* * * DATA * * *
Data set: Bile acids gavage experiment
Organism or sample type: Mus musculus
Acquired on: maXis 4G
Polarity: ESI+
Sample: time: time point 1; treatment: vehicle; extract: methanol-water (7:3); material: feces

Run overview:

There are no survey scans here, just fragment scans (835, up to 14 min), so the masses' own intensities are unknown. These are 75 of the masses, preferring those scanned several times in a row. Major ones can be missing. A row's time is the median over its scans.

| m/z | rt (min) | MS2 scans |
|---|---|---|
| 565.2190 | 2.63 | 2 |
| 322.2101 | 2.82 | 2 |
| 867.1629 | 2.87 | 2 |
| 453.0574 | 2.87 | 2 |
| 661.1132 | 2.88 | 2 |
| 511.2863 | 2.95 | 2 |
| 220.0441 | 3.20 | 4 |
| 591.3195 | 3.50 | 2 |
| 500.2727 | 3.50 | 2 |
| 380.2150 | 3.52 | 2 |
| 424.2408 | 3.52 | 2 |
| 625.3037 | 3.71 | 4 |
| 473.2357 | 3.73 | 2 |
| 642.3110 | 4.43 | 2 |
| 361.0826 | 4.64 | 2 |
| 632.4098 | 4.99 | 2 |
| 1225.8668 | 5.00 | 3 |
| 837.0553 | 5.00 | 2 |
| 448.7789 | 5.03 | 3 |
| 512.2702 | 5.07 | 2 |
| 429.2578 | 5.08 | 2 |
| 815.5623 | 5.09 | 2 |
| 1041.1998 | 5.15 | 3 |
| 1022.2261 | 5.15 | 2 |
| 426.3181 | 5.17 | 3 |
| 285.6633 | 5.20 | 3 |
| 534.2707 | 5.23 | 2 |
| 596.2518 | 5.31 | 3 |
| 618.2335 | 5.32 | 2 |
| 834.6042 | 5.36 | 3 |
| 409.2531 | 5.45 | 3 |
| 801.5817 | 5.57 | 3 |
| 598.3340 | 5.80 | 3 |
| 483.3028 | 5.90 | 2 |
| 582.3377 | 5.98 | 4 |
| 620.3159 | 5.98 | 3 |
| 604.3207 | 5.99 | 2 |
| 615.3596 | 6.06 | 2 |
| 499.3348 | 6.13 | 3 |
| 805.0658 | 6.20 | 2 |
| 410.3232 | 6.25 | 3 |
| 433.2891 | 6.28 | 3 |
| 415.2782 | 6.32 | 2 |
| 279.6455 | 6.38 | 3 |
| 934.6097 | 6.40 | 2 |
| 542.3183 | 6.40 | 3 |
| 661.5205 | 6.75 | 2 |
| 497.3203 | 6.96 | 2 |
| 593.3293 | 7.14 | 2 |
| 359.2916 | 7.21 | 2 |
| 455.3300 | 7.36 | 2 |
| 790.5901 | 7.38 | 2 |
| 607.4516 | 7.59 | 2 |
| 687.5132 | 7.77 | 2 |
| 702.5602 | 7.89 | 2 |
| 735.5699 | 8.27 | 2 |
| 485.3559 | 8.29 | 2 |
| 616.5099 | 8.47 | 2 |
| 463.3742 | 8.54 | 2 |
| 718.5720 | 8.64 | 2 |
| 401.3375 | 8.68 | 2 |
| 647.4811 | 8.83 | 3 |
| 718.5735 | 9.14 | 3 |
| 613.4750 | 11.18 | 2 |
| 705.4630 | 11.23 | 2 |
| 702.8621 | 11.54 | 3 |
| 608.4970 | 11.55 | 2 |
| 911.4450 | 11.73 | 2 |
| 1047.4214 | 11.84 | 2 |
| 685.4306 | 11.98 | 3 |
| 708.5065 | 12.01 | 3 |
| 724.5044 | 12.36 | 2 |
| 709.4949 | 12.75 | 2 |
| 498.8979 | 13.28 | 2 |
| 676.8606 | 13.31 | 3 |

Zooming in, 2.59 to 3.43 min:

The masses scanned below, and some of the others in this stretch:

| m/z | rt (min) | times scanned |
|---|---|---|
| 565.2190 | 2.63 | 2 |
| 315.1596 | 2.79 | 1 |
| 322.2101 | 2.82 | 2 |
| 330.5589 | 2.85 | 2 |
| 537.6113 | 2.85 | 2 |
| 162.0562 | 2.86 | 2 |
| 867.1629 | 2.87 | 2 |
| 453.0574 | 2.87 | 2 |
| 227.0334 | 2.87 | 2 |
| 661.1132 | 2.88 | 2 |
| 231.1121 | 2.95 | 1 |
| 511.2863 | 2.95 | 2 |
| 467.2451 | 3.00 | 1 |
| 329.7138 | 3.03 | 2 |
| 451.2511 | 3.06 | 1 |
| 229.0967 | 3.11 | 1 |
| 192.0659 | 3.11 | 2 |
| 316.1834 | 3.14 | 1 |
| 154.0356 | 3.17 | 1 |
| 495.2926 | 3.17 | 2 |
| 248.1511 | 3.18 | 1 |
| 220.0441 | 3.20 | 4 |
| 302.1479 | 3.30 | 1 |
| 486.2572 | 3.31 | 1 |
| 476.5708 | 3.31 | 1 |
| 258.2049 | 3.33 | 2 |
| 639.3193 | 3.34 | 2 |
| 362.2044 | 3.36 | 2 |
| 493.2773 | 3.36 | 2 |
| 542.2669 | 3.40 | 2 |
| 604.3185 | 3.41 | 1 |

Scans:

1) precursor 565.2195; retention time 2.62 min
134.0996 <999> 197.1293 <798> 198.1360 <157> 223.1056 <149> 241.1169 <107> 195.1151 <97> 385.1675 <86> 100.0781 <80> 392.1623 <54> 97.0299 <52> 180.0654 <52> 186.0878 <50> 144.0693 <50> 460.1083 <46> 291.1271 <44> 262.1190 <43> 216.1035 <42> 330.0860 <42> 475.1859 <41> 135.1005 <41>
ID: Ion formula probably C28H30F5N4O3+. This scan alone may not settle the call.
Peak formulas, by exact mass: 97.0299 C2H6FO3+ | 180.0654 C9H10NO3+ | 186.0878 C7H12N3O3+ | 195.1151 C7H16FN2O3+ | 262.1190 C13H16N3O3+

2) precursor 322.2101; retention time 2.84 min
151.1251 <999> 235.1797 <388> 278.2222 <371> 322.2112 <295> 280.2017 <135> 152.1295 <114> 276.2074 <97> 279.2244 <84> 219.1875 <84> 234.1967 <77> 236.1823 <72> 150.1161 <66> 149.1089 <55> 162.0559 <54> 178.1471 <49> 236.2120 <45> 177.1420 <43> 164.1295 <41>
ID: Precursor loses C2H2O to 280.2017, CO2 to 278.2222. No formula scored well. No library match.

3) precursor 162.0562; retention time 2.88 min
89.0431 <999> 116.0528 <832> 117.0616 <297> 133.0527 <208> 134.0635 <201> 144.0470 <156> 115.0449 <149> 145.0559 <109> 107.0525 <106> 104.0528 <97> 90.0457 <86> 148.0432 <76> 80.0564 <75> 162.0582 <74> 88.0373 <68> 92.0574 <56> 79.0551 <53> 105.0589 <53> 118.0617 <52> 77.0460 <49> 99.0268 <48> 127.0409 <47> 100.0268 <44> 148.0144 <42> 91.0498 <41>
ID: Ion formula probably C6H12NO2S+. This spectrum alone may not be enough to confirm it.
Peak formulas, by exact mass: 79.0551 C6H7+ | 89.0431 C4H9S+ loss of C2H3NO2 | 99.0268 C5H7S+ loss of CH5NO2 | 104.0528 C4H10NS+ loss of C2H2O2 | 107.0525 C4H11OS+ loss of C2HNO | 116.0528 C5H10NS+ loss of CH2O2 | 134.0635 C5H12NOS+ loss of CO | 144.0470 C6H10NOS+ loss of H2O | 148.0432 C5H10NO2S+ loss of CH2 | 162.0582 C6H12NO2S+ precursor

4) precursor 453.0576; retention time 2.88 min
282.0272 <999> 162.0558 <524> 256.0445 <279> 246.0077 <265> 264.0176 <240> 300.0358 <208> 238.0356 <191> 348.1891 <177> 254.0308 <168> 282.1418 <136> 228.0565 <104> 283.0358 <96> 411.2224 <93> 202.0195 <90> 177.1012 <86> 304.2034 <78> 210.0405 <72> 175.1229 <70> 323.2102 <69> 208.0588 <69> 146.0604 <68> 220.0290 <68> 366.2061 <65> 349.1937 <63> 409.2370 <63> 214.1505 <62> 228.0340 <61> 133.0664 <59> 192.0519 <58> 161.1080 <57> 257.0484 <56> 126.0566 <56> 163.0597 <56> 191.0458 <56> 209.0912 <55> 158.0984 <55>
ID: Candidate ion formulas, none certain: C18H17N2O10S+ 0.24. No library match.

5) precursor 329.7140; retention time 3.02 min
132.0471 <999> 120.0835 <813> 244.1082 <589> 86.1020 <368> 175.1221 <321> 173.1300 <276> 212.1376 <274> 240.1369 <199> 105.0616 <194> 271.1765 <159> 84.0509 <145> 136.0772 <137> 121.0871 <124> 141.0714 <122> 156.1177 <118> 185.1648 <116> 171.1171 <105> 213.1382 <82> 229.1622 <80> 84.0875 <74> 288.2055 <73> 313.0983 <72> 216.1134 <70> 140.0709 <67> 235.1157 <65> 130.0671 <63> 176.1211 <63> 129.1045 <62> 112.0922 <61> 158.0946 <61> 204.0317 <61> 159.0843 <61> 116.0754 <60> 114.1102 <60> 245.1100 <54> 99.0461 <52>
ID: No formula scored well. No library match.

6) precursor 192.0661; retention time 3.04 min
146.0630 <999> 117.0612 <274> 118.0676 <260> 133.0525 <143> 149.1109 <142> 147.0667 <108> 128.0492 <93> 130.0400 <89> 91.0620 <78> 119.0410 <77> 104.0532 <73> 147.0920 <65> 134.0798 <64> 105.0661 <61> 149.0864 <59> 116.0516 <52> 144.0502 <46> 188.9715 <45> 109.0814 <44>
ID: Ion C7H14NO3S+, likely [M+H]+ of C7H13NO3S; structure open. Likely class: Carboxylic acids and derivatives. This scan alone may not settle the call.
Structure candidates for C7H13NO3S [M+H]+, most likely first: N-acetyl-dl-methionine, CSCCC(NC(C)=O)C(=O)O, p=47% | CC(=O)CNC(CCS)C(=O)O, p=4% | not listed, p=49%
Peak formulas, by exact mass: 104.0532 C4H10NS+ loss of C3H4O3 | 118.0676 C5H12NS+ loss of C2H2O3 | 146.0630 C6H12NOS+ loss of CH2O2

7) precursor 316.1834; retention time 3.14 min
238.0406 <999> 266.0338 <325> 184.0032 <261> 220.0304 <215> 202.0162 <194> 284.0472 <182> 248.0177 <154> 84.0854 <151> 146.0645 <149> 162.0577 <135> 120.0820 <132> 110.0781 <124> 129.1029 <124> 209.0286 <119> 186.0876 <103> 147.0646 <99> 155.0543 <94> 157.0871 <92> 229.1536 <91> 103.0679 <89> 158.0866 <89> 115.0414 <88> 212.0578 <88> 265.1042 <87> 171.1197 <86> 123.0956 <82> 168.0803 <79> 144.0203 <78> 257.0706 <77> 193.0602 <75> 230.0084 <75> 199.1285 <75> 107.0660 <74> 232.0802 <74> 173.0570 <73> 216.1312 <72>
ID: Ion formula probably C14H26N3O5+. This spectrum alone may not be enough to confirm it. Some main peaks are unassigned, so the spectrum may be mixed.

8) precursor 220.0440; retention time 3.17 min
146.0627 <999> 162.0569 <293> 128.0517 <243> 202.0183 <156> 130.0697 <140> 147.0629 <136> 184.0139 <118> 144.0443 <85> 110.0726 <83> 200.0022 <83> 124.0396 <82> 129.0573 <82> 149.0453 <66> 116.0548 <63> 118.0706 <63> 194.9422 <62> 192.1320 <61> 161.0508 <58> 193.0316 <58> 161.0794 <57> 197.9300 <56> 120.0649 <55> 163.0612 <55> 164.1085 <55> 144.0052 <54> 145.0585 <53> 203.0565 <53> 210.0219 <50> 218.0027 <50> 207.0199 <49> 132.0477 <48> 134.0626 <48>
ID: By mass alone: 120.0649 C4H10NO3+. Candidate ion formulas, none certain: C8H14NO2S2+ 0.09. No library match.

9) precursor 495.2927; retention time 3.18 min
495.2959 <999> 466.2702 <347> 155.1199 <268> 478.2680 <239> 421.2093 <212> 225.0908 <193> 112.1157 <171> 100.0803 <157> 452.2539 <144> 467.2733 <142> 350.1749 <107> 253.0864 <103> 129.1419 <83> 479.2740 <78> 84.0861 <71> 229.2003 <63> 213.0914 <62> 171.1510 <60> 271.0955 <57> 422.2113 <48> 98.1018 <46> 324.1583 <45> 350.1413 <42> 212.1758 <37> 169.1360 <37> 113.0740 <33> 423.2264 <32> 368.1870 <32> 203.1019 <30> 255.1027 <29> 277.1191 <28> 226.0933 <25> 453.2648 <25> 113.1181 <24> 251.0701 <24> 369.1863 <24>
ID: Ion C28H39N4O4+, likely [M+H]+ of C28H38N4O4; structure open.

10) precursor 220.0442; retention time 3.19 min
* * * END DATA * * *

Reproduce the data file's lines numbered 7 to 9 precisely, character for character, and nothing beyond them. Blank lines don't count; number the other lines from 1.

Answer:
There are no survey scans here, just fragment scans (835, up to 14 min), so the masses' own intensities are unknown. These are 75 of the masses, preferring those scanned several times in a row. Major ones can be missing. A row's time is the median over its scans.

| m/z | rt (min) | MS2 scans |
|---|---|---|